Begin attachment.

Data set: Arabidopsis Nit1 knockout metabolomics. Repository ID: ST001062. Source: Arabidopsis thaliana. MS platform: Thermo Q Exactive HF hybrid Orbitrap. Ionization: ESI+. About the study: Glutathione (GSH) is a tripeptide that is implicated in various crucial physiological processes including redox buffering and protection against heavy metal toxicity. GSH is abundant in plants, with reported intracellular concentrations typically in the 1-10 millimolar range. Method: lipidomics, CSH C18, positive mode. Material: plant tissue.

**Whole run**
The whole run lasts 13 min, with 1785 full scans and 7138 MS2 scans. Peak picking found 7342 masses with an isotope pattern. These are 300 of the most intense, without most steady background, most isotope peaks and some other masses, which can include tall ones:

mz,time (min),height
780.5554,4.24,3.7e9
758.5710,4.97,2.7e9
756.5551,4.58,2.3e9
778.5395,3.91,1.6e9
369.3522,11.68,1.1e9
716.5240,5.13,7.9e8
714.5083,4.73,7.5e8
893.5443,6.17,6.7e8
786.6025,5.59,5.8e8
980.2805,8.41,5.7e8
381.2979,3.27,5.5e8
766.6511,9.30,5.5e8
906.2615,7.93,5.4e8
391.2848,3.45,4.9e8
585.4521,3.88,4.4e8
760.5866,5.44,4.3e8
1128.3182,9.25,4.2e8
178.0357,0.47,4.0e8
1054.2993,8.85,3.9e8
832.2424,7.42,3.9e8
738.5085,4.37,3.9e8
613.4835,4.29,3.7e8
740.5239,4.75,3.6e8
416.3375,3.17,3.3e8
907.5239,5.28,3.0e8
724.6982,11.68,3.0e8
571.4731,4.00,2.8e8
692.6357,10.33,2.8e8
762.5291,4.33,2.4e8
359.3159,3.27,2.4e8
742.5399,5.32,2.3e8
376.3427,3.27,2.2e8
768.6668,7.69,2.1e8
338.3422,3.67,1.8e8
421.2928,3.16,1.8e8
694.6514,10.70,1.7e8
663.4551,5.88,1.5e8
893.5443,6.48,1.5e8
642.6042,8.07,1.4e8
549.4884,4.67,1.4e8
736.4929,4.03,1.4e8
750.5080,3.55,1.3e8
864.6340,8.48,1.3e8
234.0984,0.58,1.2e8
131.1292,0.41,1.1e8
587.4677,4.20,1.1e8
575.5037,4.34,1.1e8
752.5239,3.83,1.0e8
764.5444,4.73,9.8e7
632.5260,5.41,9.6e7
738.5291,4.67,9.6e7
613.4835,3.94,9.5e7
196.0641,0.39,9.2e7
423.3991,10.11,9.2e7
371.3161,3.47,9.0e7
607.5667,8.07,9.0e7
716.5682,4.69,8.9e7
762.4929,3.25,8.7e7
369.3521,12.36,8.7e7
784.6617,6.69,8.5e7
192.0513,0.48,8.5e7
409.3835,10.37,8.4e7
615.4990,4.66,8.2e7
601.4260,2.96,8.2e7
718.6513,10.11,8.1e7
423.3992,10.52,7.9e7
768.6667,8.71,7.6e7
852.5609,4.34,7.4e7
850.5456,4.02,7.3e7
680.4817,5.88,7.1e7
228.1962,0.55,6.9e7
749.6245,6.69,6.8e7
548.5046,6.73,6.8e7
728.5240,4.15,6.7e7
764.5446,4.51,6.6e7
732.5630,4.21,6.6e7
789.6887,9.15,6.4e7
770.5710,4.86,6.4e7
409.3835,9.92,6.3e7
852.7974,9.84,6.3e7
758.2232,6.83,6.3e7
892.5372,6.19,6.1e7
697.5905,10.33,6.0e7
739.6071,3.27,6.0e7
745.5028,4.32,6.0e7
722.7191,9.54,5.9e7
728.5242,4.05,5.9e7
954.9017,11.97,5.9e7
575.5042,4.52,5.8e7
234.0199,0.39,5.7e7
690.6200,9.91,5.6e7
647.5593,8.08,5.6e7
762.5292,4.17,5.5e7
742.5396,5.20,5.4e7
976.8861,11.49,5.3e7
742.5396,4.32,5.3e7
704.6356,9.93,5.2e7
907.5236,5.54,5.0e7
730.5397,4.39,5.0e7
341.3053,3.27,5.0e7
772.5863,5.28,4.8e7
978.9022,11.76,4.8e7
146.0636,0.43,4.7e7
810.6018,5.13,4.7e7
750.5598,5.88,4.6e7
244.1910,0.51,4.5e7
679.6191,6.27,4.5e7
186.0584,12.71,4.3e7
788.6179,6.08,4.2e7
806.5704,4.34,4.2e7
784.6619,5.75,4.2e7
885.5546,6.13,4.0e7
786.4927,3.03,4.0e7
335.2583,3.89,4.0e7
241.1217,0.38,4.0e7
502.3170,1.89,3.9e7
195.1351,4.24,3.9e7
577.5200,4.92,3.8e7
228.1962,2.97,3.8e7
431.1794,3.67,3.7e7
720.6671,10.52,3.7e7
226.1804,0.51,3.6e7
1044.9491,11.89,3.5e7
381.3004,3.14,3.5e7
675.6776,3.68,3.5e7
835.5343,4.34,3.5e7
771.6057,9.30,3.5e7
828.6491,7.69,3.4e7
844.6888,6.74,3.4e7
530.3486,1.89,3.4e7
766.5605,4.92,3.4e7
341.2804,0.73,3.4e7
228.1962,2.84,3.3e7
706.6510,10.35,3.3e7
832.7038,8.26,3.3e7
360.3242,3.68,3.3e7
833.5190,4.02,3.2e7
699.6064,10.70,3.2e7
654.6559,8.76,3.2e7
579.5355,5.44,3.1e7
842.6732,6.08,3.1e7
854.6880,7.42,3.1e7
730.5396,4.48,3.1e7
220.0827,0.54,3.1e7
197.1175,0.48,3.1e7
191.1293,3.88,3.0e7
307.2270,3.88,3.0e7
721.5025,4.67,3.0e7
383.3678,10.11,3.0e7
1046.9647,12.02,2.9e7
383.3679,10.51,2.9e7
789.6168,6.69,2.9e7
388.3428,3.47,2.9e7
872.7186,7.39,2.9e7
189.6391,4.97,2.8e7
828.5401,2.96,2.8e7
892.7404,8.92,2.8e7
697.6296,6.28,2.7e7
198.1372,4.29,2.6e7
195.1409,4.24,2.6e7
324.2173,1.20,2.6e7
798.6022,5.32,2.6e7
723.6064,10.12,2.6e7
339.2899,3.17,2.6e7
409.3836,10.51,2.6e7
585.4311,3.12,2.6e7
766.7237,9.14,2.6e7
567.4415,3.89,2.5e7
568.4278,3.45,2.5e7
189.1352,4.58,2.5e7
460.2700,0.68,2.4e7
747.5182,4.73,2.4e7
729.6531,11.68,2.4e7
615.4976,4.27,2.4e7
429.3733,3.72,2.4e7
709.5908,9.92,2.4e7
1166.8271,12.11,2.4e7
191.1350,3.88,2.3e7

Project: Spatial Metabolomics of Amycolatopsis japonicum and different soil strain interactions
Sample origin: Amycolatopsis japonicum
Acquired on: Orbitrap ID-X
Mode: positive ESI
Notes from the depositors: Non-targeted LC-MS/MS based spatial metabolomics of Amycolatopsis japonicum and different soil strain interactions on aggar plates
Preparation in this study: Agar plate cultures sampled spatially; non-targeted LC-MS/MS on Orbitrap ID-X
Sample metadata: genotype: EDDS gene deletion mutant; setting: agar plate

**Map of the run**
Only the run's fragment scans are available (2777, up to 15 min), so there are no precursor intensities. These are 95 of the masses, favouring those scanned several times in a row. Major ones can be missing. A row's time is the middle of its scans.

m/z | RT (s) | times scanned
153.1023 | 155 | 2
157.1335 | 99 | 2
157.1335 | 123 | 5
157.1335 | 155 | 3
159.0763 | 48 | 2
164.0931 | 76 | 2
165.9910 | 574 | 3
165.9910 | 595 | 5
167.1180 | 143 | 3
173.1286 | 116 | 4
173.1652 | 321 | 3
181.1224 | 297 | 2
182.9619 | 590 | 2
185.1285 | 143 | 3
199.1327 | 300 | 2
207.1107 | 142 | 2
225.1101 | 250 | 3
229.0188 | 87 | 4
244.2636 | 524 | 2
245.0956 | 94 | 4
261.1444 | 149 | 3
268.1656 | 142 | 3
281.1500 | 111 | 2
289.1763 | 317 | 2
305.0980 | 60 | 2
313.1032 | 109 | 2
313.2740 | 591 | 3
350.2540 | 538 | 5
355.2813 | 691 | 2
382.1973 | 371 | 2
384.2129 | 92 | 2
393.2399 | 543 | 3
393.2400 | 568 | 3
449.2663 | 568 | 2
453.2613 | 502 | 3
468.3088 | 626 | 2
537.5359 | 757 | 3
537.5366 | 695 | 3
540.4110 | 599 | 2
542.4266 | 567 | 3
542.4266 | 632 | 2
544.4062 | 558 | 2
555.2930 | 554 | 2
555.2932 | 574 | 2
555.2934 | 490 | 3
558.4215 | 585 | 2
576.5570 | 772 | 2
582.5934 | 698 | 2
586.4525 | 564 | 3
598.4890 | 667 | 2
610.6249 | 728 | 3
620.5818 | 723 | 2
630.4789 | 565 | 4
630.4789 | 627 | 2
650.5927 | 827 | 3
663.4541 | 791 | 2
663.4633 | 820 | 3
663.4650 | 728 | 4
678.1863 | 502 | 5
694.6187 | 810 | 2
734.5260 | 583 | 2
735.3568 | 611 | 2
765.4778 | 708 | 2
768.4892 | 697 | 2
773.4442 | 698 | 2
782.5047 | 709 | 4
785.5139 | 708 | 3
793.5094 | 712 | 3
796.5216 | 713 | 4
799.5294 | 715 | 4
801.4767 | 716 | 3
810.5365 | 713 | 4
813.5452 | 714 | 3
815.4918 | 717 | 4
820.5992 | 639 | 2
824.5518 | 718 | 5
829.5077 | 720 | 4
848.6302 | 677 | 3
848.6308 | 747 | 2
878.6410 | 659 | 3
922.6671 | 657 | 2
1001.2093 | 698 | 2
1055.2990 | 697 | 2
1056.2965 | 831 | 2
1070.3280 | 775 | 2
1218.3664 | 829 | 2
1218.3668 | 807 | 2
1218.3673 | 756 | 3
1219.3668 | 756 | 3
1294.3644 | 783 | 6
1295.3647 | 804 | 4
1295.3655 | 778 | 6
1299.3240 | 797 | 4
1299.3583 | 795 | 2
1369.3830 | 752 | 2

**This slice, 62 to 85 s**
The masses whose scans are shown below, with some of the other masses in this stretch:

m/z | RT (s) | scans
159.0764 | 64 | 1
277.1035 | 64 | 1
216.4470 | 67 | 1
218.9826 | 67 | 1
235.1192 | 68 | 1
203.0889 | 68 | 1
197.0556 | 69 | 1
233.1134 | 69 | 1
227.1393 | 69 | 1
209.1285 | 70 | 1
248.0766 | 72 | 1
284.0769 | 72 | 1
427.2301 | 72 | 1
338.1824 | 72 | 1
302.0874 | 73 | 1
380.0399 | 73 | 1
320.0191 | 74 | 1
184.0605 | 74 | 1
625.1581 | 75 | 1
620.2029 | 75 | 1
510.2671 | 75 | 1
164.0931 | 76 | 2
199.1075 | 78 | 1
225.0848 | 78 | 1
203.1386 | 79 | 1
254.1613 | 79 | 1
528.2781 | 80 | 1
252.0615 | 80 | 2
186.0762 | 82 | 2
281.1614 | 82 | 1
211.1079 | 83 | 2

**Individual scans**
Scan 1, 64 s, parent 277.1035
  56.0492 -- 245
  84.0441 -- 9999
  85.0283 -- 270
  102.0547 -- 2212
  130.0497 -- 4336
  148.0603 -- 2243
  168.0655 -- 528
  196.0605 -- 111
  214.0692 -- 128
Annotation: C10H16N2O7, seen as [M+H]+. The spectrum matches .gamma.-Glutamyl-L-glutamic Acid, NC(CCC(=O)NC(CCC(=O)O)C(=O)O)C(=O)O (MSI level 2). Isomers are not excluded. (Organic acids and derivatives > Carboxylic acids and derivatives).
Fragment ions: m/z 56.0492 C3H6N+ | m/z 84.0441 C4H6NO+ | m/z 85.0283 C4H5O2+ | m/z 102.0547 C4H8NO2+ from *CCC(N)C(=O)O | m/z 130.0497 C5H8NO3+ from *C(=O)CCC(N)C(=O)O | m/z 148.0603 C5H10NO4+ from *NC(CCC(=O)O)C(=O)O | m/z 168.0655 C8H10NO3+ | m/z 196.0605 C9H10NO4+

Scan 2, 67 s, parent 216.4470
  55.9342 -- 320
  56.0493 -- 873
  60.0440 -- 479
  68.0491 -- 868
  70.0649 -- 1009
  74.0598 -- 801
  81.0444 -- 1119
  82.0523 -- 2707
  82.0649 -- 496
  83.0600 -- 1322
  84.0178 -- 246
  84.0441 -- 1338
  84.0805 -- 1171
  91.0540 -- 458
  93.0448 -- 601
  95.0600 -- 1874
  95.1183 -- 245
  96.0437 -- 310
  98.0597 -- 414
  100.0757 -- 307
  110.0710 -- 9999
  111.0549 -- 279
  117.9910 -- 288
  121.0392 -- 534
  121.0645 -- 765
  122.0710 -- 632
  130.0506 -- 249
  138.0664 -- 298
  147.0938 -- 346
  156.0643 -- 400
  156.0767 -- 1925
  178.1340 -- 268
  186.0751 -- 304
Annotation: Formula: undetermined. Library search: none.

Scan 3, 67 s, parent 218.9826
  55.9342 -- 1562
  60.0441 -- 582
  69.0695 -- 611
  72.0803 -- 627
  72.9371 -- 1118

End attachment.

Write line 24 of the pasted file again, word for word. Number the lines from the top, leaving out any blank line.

832.2424,7.42,3.9e8